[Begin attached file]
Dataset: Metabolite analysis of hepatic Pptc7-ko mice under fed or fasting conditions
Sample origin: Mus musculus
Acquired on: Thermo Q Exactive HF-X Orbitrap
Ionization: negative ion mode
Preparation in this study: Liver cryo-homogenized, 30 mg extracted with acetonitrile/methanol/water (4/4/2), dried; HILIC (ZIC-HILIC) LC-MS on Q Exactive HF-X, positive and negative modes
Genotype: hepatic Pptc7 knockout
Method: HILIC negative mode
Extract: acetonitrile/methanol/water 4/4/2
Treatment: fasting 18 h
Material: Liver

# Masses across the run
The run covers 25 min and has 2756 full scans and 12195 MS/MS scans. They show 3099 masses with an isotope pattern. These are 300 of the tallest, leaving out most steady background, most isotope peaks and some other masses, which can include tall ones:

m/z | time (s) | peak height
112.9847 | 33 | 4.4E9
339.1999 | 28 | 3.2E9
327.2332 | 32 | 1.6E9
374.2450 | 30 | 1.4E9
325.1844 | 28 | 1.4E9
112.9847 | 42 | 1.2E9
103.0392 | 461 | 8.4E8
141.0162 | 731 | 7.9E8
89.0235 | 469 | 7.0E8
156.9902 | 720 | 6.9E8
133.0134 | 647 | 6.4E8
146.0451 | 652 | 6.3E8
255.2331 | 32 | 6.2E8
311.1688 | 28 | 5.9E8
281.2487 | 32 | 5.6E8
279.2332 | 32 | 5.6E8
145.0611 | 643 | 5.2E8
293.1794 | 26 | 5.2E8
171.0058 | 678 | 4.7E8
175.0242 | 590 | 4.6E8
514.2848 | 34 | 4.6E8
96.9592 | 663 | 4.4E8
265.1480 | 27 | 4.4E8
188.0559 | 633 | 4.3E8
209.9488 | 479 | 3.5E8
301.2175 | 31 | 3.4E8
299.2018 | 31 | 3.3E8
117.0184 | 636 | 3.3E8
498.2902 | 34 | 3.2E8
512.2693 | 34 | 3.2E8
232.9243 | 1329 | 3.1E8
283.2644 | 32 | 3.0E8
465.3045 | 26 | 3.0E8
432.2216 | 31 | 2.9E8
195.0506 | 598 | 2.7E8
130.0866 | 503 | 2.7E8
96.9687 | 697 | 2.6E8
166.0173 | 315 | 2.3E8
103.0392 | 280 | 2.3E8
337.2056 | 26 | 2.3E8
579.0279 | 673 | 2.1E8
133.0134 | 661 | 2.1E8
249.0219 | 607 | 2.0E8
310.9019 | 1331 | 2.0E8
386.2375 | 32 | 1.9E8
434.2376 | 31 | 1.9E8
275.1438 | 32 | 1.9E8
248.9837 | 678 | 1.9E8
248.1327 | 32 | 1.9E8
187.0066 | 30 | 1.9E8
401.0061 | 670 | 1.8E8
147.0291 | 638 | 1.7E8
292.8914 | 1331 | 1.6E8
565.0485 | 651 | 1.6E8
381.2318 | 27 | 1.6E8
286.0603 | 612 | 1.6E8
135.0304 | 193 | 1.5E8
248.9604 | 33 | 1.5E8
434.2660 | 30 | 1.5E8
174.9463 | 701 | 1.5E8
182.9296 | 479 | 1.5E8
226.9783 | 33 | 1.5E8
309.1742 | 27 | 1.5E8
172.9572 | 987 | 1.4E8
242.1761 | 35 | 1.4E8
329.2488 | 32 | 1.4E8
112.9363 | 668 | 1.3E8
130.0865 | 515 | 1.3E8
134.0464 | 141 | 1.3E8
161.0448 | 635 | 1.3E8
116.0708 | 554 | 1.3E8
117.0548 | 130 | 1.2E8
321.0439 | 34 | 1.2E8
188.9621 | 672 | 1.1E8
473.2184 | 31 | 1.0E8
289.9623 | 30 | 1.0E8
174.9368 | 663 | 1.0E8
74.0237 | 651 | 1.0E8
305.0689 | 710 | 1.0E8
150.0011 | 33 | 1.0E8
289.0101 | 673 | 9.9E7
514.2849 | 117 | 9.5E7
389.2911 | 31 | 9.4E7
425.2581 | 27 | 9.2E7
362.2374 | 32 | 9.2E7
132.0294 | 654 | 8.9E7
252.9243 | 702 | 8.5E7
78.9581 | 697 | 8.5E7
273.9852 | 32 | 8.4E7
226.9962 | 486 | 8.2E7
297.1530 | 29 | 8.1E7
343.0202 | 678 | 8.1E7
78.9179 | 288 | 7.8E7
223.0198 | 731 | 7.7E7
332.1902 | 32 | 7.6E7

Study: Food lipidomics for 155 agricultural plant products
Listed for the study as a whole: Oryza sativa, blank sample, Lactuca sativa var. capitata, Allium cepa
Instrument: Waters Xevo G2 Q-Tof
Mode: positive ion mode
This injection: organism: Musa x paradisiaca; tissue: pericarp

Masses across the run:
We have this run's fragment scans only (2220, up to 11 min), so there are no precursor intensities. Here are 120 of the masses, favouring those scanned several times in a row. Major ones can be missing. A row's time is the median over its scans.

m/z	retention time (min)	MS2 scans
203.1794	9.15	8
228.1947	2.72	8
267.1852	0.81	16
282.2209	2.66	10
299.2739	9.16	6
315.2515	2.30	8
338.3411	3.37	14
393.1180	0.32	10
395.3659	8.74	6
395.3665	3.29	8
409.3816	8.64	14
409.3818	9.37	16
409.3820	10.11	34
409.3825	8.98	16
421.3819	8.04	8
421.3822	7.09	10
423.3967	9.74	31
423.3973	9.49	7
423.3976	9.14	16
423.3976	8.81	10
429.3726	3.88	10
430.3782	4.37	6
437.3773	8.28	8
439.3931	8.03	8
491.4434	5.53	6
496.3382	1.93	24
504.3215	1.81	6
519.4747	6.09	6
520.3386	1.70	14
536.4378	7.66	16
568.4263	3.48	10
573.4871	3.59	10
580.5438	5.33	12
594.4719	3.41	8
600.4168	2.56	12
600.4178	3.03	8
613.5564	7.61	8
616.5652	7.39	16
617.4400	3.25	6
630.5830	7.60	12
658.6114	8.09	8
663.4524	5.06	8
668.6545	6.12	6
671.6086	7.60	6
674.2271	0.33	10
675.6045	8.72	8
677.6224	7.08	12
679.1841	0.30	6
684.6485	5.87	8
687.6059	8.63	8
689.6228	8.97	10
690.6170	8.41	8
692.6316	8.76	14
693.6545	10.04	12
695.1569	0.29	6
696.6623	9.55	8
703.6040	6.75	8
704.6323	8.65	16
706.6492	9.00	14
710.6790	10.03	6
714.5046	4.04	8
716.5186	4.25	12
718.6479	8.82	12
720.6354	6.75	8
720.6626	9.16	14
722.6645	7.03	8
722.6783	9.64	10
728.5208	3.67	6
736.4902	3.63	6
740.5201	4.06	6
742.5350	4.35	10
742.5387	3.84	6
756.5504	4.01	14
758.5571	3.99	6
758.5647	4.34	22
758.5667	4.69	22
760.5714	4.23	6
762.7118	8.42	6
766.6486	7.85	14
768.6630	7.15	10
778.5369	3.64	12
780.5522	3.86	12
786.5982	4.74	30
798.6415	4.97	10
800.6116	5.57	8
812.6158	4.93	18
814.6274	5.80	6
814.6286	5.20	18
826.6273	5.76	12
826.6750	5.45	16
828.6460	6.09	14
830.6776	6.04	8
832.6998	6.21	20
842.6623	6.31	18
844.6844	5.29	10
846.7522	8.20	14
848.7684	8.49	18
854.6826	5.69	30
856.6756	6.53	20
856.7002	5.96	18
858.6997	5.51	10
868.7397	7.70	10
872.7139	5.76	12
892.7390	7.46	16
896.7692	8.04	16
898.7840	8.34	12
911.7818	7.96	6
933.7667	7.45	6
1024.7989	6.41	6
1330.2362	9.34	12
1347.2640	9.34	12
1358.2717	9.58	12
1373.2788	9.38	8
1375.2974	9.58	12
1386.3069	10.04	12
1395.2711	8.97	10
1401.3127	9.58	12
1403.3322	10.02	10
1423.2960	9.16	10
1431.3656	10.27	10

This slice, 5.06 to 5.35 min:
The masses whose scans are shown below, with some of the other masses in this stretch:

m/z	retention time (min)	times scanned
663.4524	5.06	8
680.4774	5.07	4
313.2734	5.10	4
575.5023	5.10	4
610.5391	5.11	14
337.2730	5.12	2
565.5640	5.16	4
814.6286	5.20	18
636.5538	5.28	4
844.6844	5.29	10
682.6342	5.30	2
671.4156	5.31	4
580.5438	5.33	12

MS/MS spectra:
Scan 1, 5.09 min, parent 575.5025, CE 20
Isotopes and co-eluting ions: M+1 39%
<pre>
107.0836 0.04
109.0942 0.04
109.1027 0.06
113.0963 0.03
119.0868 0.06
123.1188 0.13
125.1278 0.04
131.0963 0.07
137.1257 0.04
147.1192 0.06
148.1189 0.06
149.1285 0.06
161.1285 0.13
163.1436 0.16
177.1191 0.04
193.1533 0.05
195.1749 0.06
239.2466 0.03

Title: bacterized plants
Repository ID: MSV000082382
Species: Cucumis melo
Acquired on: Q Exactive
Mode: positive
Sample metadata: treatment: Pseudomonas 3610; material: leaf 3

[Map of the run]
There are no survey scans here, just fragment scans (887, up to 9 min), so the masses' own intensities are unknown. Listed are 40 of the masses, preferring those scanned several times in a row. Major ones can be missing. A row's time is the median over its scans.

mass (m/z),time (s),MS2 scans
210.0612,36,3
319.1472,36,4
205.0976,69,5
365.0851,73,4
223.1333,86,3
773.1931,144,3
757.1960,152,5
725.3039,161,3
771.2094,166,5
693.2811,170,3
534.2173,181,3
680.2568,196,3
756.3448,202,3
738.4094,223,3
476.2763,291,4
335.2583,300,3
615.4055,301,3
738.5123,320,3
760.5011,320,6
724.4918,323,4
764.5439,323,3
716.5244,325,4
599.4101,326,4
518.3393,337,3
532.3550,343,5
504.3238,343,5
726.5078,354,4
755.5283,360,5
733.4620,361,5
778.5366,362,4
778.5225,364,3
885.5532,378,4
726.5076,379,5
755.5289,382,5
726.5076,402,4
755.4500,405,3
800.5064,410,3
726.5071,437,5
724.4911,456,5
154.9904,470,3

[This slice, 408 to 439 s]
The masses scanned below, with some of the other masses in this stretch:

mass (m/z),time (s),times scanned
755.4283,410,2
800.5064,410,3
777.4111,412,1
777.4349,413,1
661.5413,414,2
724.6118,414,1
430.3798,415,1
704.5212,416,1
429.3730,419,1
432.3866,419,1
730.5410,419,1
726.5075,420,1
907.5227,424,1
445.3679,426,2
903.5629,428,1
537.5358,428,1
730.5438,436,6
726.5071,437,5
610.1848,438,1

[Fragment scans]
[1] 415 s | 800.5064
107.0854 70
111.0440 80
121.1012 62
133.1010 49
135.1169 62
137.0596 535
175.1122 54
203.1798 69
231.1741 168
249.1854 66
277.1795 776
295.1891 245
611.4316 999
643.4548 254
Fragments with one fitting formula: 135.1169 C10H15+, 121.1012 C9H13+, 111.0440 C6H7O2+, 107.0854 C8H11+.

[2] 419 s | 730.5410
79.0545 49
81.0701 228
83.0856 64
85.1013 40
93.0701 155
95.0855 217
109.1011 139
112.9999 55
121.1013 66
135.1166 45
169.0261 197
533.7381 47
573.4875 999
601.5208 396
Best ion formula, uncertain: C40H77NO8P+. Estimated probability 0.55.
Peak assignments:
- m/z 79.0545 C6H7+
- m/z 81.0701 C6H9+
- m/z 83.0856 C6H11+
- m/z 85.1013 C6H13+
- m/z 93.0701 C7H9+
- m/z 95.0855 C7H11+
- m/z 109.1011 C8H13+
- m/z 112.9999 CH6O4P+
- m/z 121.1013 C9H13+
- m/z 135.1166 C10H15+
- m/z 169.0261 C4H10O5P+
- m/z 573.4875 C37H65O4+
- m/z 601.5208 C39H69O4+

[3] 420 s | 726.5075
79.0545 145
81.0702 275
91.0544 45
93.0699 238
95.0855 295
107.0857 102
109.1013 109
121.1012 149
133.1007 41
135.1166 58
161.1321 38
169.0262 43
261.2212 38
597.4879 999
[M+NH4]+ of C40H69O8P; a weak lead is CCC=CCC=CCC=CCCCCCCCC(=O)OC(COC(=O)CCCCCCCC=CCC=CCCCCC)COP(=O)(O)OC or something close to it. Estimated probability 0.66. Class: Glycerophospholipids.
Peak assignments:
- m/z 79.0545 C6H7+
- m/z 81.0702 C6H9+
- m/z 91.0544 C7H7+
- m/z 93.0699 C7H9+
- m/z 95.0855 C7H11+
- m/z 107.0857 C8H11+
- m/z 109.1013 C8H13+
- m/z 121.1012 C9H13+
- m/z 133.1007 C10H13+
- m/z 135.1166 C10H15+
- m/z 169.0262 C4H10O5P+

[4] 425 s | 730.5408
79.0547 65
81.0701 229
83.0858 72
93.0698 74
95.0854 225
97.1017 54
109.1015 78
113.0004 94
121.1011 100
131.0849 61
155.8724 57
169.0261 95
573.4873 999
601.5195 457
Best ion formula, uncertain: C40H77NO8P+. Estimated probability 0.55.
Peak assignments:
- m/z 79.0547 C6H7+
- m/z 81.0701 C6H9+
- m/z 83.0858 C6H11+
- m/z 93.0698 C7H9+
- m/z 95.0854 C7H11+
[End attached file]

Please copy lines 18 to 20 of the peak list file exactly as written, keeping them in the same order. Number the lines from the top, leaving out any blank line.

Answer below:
325.1844 | 28 | 1.4E9
112.9847 | 42 | 1.2E9
103.0392 | 461 | 8.4E8